Food poisoning is especially detrimental to seniors, causing them to be sicker longer with more acute symptoms. As people age, their immune systems slow down and are not as effective in combating illnesses. For these reasons, it is critical that seniors and their caretakers are able to immediately identify the symptoms of food poisoning and seek proper medical care and treatment. It is equally important, or more so, that they follow safe food preparation and handling methods.
The Center for Disease Control reports that each year more than 200,000 people across North America will be hospitalized due to seasonal flu and its complications such as pneumonia—and 36,000 of them will die. Seniors make up the majority of these numbers. The Public Health Agency of Canada recommends that everyone be vaccinated for the seasonal flu virus as well as H1N1.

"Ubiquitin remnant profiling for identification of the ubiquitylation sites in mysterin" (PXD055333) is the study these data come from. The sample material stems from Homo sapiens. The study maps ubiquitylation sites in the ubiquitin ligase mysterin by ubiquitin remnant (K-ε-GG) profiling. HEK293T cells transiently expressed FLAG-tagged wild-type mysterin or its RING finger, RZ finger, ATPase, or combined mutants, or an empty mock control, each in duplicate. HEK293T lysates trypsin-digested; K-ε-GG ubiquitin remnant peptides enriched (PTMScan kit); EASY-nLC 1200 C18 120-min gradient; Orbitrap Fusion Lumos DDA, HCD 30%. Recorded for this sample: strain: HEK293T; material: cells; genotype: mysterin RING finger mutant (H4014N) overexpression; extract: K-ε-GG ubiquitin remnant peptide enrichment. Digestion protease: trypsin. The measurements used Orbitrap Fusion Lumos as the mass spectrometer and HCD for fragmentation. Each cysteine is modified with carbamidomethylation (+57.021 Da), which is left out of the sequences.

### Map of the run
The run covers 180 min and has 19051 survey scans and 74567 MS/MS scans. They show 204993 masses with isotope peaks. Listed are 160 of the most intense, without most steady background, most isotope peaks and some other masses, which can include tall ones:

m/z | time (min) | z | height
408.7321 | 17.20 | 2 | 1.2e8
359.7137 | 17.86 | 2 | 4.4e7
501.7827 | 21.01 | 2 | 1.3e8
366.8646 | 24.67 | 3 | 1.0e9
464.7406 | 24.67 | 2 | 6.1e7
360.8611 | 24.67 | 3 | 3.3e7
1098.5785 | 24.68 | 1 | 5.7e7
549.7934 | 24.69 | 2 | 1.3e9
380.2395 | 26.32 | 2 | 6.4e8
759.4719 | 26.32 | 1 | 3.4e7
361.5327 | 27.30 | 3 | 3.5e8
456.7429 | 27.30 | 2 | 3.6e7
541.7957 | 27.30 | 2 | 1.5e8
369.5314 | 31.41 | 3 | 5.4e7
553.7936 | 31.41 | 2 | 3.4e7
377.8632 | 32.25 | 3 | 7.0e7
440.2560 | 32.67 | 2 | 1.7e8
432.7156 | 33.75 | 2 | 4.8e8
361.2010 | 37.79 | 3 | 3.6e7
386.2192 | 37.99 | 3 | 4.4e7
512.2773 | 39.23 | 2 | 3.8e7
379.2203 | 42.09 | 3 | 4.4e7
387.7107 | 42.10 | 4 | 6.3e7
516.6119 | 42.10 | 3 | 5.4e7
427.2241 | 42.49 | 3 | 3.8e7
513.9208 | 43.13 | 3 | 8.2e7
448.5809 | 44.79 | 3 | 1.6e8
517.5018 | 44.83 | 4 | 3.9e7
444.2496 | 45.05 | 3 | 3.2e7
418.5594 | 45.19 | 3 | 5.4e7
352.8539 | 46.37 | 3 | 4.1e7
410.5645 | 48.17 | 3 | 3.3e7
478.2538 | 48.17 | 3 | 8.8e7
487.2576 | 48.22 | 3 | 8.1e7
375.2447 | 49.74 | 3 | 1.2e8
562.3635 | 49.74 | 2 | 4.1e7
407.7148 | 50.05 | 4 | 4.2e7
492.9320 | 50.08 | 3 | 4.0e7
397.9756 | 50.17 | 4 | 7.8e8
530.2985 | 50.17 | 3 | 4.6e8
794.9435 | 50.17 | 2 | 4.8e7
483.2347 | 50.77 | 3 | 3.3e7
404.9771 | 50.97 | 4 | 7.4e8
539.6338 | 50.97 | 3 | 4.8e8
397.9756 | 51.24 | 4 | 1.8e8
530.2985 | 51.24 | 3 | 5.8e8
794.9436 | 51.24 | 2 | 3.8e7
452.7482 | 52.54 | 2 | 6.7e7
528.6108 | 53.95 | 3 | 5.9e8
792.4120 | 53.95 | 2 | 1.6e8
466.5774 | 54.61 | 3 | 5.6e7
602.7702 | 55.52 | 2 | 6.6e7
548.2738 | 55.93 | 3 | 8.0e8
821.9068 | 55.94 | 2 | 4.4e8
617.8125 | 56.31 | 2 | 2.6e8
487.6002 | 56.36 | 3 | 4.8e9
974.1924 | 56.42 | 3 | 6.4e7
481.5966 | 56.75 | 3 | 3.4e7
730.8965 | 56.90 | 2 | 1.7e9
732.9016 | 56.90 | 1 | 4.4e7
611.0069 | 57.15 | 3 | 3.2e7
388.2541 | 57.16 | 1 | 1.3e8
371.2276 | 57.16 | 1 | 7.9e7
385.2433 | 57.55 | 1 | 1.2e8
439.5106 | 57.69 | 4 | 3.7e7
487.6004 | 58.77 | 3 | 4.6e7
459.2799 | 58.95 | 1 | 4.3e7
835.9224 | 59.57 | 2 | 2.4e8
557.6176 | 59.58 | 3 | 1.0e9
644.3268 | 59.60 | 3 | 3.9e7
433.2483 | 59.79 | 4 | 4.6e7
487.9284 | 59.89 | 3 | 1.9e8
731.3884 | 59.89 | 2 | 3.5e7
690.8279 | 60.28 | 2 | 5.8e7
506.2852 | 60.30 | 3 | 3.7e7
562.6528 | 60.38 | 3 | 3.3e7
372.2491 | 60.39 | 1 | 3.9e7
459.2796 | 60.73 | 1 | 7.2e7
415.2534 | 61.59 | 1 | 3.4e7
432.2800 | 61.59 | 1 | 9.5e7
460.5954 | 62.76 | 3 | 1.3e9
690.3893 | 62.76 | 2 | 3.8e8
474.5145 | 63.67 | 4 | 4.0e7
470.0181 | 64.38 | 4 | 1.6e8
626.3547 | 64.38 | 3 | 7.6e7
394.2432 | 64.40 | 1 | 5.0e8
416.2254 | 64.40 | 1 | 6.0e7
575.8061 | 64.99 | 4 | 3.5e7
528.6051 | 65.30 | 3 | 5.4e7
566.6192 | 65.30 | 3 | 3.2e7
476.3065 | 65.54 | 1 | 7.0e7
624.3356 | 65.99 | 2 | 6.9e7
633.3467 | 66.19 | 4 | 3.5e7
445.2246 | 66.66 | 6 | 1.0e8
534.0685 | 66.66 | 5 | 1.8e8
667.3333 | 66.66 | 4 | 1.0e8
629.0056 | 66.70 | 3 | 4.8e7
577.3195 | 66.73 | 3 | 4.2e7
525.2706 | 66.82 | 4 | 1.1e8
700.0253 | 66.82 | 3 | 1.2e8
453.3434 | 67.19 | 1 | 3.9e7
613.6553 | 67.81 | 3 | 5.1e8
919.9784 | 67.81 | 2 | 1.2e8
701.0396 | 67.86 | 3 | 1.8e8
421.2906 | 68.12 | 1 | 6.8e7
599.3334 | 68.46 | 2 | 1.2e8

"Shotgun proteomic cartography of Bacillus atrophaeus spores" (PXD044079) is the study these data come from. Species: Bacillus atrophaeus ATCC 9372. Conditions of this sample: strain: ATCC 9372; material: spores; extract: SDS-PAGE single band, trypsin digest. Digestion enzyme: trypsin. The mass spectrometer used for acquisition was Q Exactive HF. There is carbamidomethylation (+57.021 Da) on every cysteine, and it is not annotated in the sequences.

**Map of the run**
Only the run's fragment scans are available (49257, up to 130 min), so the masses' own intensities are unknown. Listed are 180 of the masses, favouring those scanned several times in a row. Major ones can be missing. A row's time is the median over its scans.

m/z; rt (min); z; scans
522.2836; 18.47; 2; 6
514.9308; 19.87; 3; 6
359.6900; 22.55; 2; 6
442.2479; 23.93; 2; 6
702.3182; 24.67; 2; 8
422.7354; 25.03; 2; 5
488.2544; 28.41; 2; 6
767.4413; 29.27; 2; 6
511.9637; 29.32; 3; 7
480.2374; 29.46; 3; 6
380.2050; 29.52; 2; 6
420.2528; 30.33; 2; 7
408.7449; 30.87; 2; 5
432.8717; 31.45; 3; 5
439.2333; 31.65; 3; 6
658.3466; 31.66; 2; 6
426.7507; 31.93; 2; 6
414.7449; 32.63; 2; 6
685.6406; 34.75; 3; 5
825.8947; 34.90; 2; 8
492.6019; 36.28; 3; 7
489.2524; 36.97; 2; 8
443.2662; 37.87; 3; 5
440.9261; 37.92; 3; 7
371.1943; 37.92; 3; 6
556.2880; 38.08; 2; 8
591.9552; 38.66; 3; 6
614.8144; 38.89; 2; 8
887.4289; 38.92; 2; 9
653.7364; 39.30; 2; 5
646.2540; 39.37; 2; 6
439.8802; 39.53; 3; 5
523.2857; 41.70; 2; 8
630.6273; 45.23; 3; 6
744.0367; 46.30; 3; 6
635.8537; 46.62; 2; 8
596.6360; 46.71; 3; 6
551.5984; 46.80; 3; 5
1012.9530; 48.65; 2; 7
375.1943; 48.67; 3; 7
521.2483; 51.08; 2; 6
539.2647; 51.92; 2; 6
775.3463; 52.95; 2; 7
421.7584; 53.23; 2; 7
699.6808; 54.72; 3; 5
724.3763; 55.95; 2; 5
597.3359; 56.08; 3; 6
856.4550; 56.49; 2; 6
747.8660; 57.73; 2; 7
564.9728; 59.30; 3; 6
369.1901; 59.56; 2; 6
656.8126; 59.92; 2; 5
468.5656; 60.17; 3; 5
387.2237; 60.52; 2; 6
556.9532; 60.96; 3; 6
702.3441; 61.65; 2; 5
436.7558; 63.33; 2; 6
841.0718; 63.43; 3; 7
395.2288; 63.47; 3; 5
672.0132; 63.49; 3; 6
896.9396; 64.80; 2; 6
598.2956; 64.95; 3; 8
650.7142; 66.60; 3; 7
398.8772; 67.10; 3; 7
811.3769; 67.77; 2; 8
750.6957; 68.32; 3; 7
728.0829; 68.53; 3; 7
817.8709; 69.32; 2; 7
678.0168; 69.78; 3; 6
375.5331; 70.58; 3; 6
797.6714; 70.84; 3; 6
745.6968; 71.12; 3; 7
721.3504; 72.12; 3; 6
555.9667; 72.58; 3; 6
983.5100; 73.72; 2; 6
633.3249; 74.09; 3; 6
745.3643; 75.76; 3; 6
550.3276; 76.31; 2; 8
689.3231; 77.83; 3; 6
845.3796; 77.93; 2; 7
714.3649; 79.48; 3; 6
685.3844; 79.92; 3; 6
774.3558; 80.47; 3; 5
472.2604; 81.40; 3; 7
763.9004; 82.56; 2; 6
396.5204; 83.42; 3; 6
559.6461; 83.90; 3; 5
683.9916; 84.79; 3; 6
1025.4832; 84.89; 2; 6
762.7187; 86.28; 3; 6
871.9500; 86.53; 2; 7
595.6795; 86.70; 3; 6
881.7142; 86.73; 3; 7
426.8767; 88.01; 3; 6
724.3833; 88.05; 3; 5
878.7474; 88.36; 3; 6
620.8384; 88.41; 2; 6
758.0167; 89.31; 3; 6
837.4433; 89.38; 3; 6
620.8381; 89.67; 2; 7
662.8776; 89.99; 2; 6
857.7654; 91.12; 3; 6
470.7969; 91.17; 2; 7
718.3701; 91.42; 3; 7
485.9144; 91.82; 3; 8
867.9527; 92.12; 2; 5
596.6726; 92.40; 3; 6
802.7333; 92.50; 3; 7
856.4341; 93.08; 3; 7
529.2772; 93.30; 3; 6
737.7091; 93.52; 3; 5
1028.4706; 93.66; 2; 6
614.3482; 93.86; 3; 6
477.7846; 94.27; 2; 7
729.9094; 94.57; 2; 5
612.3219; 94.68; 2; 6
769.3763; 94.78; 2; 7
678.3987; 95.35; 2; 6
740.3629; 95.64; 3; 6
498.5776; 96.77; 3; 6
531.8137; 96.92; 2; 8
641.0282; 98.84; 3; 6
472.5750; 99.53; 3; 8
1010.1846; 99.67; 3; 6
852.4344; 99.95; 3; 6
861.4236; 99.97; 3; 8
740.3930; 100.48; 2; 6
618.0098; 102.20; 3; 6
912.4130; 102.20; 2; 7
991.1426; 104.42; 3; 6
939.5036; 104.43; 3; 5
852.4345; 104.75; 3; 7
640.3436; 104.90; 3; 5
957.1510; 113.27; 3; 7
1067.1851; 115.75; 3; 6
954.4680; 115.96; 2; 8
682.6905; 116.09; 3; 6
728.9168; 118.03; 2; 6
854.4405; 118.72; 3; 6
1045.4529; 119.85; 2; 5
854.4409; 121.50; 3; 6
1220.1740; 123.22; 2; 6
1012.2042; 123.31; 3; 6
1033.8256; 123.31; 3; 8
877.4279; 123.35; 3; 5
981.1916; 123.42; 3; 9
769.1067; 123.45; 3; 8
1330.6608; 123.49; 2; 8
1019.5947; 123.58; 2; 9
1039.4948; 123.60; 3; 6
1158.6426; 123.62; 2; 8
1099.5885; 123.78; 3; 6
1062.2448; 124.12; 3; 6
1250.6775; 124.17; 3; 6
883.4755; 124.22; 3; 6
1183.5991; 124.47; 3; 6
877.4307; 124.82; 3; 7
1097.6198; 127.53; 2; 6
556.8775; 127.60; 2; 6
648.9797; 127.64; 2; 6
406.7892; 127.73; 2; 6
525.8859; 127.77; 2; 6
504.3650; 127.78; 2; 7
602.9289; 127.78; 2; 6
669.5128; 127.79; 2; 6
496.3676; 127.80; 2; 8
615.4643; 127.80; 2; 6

Not all senior citizens are lucky enough to spend the winter in sunny locales like Florida or Arizona. Many seniors from northern climates stay put for the winter, doing their best to cope with the harsh weather. If you’re one of those seniors, you may be finding that getting through the cold is a bit more challenging than it used to be.
Seniors are at a greater risk of drug interactions than the general population as they typically take more medications. Taken in certain combinations, drugs can interfere or interact with one another, altering their effectiveness in controlling symptoms and improving health. In some cases the results can be life-threatening.